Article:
More Housing, For Us and Our Climate


Guest Writer

Nicole Lillie is the Housing Projects Director at Our Time to Act United and a second year TMC student studying political science at UC San Diego.

Last year, San Diego celebrated the completion of the Mid-Coast Trolley Extension, the largest transit investment in its history. This transit extension was approved in 2004, back when most of us were just learning to walk. As we began our first year of college, we students became some of the first to climb aboard the signature red-colored Blue Line trolleys straight from our UC San Diego campus.

After our government spent $2.2 billion on this transformative transportation, students must hold planners and our broader community accountable for making the most of the Mid-Coast Trolley Extension. This means pushing for two major things that the large majority of students already want: more housing and climate action.

More Housing & Housing Affordability

Perhaps one of the largest issues facing students is the affordability of housing. Currently, 5% of both undergraduates and graduate students of the University of California system face homelessness at some point during their educational careers, and 90% of UCSD’s graduate-student workers identify as rent burdened.

The ultimate origin of San Diego’s housing crisis is that San Diego has failed to build enough homes overall. According to the Voice of San Diego, homebuilding in San Diego has “truly bottomed out.” They continued on, “[b]y one simple measure, San Diego’s lack of homebuilding since 2010 has resulted in 59,000 fewer units than what’s needed to match the population growth in that time.”

In order to address the root cause of housing unaffordability and homelessness, we need to build more homes.

But not all housing is created equal. The single-family home with a white picket fence, manicured lawn, and two-car garage promised by the “American Dream” is rooted in exclusionary housing practices like redlining and racial steering. Since the dawn of single-family homes in the 1950s, redlining systematically prevented non-white individuals from obtaining homes that were seen as good investments and building generational wealth

Today, single-family homes are still inaccessible to many, disproportionately affecting communities of color. They also lock land in inefficient, low-density neighborhoods with lots of unusable space, crumbling roads, and poor transit options. 

Not to mention, they are often a net loss in revenue for the city. Single-family homes are just like pennies: they cost more than they’re worth. The most effective and economical solution is to build more high-density, multi-family, mixed-use housing — especially near major transit stops.

Climate Action & Sustainability

High-density, multi-family, mixed-use housing supports  the fight against the climate crisis.

50% of local emissions in the City of San Diego come from transportation. When you build high-density housing near transit, it enables more people to take public transportation instead of personal vehicles.

Mixed-use development is also key. This is when you put housing next to commercial buildings. On UC San Diego’s campus, you can study, work, and live — all within a walkable or bikeable distance. City-wide adoption of mixed-use projects can and should be prioritized. When this vision is realized, residents of these neighborhoods will be able to decrease their commute times, lower emissions, and more frequently use public transportation, like the new extended trolley system, buses, or even just biking or walking to work.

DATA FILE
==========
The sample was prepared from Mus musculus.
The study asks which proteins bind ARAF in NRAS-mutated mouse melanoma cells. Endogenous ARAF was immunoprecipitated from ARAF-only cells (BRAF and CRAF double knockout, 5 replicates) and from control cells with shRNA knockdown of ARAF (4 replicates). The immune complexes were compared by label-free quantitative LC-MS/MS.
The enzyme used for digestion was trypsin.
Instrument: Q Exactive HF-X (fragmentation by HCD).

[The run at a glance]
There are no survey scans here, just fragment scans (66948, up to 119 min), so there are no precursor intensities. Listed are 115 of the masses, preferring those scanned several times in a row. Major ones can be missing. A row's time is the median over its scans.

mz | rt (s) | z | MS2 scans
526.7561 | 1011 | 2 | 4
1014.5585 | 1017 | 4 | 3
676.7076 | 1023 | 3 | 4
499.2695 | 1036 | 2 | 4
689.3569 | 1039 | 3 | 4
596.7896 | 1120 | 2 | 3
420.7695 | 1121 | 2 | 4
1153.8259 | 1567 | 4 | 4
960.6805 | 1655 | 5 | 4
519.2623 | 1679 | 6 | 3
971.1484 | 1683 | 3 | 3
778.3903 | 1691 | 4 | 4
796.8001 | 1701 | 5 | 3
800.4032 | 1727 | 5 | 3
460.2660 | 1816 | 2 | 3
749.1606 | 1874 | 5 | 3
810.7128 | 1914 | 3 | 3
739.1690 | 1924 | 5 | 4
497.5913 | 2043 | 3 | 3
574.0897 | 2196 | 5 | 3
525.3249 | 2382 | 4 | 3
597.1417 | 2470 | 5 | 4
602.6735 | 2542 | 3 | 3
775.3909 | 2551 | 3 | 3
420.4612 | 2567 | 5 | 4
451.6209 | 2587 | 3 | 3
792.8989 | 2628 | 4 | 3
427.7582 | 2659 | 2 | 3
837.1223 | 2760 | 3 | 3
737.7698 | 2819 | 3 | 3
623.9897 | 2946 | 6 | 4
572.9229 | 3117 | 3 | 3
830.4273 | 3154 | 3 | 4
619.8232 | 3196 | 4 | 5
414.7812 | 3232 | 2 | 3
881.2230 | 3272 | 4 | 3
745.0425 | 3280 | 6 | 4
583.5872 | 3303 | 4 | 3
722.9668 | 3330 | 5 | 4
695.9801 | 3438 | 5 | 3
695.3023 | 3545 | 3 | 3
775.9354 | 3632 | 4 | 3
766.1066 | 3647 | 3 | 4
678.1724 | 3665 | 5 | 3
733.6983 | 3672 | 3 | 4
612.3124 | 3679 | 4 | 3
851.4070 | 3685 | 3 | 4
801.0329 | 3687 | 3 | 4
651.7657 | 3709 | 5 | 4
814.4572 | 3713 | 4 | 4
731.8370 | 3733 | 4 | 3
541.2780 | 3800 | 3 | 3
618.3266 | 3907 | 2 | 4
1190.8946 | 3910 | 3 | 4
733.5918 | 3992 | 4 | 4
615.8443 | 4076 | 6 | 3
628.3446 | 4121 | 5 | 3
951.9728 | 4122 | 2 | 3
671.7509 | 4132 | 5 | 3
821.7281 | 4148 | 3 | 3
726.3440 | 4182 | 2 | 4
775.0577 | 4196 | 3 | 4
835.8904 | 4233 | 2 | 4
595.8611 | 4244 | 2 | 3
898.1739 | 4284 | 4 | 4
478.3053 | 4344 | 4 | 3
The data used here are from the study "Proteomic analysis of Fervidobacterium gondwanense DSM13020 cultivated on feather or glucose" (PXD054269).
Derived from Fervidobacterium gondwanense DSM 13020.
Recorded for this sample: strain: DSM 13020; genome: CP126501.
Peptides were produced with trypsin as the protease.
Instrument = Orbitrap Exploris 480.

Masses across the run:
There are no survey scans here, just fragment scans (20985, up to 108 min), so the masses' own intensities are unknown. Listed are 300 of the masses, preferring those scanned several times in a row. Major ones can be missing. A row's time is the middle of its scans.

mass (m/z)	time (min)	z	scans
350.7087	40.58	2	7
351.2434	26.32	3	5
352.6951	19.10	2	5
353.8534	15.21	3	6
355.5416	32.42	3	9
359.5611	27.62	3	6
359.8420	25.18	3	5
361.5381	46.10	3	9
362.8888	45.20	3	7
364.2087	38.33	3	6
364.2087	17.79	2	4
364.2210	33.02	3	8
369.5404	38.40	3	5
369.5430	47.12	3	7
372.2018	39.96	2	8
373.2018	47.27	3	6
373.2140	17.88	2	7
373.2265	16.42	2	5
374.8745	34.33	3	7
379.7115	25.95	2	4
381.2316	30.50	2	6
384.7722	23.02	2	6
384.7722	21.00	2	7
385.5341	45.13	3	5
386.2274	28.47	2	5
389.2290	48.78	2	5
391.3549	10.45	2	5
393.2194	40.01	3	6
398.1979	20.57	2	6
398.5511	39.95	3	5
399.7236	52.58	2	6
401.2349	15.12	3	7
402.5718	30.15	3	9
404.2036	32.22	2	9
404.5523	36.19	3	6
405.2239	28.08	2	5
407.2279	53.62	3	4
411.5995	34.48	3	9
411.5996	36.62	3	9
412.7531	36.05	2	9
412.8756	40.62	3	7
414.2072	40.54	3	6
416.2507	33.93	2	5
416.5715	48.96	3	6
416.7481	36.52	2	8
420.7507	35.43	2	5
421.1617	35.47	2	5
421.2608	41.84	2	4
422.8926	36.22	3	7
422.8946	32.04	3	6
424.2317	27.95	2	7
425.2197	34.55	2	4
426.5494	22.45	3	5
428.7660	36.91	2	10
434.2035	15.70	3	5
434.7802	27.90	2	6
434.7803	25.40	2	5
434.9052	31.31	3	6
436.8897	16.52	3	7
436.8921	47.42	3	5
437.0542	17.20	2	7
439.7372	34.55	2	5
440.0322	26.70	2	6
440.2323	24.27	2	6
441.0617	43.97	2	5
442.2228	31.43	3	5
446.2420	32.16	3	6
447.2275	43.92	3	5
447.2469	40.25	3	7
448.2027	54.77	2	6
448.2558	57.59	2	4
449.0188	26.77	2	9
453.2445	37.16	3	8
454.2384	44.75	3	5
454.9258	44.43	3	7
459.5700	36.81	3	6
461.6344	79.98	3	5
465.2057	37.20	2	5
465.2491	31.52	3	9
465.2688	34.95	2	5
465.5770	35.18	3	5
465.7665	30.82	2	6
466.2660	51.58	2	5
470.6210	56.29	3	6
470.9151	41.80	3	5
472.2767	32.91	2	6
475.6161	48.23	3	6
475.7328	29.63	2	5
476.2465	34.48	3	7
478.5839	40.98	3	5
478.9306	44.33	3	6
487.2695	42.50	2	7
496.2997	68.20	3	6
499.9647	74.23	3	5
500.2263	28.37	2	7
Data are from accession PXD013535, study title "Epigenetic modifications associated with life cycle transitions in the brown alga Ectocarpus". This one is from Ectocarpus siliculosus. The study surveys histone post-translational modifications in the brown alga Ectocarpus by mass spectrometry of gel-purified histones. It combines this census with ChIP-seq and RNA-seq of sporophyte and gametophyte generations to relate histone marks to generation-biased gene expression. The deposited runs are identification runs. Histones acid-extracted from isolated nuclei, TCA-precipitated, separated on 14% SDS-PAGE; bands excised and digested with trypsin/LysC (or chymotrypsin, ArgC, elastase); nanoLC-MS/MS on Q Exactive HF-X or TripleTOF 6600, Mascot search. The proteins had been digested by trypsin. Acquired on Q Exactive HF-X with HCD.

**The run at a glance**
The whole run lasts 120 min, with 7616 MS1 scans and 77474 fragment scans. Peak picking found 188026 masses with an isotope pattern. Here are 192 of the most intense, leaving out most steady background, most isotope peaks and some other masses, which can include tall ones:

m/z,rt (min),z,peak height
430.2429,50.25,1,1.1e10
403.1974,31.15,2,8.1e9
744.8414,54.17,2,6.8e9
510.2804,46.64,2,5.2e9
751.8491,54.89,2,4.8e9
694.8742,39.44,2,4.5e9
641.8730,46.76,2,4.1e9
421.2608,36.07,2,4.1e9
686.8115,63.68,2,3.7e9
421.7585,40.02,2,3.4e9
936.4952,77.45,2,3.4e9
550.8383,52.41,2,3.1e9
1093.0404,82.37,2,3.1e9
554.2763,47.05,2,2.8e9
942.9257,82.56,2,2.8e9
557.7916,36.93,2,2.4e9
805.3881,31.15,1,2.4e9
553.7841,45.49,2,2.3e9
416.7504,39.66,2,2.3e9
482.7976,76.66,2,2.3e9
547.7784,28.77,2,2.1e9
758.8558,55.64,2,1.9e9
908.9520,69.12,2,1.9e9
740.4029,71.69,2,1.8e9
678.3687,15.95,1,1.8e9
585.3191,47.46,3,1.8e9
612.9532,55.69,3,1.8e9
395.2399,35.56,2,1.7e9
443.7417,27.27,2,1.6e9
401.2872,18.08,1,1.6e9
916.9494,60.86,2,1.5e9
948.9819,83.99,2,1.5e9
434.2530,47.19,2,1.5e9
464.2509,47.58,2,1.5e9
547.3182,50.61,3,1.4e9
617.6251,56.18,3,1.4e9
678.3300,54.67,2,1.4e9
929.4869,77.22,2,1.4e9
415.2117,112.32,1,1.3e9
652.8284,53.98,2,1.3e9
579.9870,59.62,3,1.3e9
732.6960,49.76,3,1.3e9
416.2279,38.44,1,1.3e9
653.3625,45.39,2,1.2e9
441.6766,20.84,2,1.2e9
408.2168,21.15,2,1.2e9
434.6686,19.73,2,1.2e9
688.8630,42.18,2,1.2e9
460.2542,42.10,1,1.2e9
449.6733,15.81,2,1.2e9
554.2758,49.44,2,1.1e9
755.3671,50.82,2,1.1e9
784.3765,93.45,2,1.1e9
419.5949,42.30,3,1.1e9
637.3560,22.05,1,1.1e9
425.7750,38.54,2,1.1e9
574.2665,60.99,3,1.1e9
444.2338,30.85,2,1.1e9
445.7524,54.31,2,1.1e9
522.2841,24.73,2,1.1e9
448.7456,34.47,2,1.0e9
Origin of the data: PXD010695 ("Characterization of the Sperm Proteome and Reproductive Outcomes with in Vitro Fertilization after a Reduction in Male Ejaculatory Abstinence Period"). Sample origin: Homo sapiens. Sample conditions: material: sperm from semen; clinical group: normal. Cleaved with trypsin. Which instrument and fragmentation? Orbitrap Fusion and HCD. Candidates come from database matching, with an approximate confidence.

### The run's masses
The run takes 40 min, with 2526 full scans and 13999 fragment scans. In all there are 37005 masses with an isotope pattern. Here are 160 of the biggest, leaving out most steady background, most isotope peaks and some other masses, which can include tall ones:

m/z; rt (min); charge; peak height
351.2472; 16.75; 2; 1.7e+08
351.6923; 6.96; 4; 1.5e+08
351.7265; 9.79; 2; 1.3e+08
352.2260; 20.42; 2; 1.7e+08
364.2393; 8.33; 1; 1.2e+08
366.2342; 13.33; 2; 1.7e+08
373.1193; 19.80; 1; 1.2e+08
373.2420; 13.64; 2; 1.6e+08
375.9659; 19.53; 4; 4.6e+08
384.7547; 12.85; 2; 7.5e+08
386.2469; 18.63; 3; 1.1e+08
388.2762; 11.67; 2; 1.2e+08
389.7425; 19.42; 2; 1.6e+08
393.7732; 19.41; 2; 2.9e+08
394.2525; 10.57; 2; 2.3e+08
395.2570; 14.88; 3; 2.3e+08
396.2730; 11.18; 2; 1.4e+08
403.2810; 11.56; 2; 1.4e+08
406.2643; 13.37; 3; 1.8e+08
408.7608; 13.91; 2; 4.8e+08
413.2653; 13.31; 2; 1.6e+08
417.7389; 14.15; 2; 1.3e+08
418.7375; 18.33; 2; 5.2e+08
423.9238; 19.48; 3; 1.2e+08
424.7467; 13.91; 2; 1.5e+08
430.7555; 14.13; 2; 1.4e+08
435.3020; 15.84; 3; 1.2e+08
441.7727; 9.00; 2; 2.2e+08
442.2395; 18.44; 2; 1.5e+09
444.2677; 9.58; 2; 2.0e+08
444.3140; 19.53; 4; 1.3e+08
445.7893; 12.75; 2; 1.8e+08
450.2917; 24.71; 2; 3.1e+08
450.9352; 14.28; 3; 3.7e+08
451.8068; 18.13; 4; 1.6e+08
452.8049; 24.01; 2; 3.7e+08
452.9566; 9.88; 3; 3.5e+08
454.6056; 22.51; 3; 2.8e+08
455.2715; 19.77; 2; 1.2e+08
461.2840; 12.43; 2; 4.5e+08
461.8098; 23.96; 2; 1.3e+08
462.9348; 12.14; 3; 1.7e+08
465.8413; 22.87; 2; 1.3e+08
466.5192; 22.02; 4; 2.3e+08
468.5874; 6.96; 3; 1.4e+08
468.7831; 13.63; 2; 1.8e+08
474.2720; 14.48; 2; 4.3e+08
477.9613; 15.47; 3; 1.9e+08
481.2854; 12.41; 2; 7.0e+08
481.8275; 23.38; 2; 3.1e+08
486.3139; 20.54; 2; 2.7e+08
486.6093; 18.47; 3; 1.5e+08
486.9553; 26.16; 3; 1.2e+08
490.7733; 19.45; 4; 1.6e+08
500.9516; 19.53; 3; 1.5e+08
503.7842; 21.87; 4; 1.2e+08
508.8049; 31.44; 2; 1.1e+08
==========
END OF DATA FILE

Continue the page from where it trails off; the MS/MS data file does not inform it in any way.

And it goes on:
Single-family homes are bad for the environment, too. They have a bigger carbon footprint with higher per capita emissions than their multi-family counterparts. Furthermore, single-family homes enforce car dependency, which has become an unpleasant reality of living in American suburbia.

Ensuring a more equitable and sustainable future for San Diego does not stop at increased housing. We need to ensure that effective transit is always available to support high-density housing. We also need biking lanes and bike lockers, safe pedestrian crossings, and better bus systems.

How do we achieve this?

Luckily, the completion of this extension comes at a great time for change-making. Every neighborhood in San Diego completes a “Community Plan Update,” which lays out future land use and major community projects for the next few decades. Currently, the University Community Planning Group, which includes UCSD and surrounding areas, is finalizing their first Plan Update in 35 years.

Making sure the most high-density, multi-family, mixed-use housing is included in our city’s future plans requires a lot of effort from students, but we must be a part of this major decision-making process. Research and comprehensive reporting on the issues we face, like from our friends at Circulate San Diego and their upcoming “Making the Most of the Midcoast” report, can help students understand the problems and form solutions. 

As Housing Projects Director at Our Time to Act (OTTA) United, I fight to include the student and youth voices in determining the future of housing policy in San Diego. The youth will be the ones most impacted by the direction of growth and development in our community.

We’ve already gone to City Hall to advocate for student interests, and we plan on doing it again. We are fighting for the future we deserve, but we must unite to take action. Read, discuss, and share. And if you’re ready to join us in making the future a brighter place, fill out this interest form to get involved.

Make your voice heard.

And if you’re ready to join us in making the future a bright place, visit the UCSD Guardian website to fill out an interest form to get involved.

Image courtesy of San Diego City TV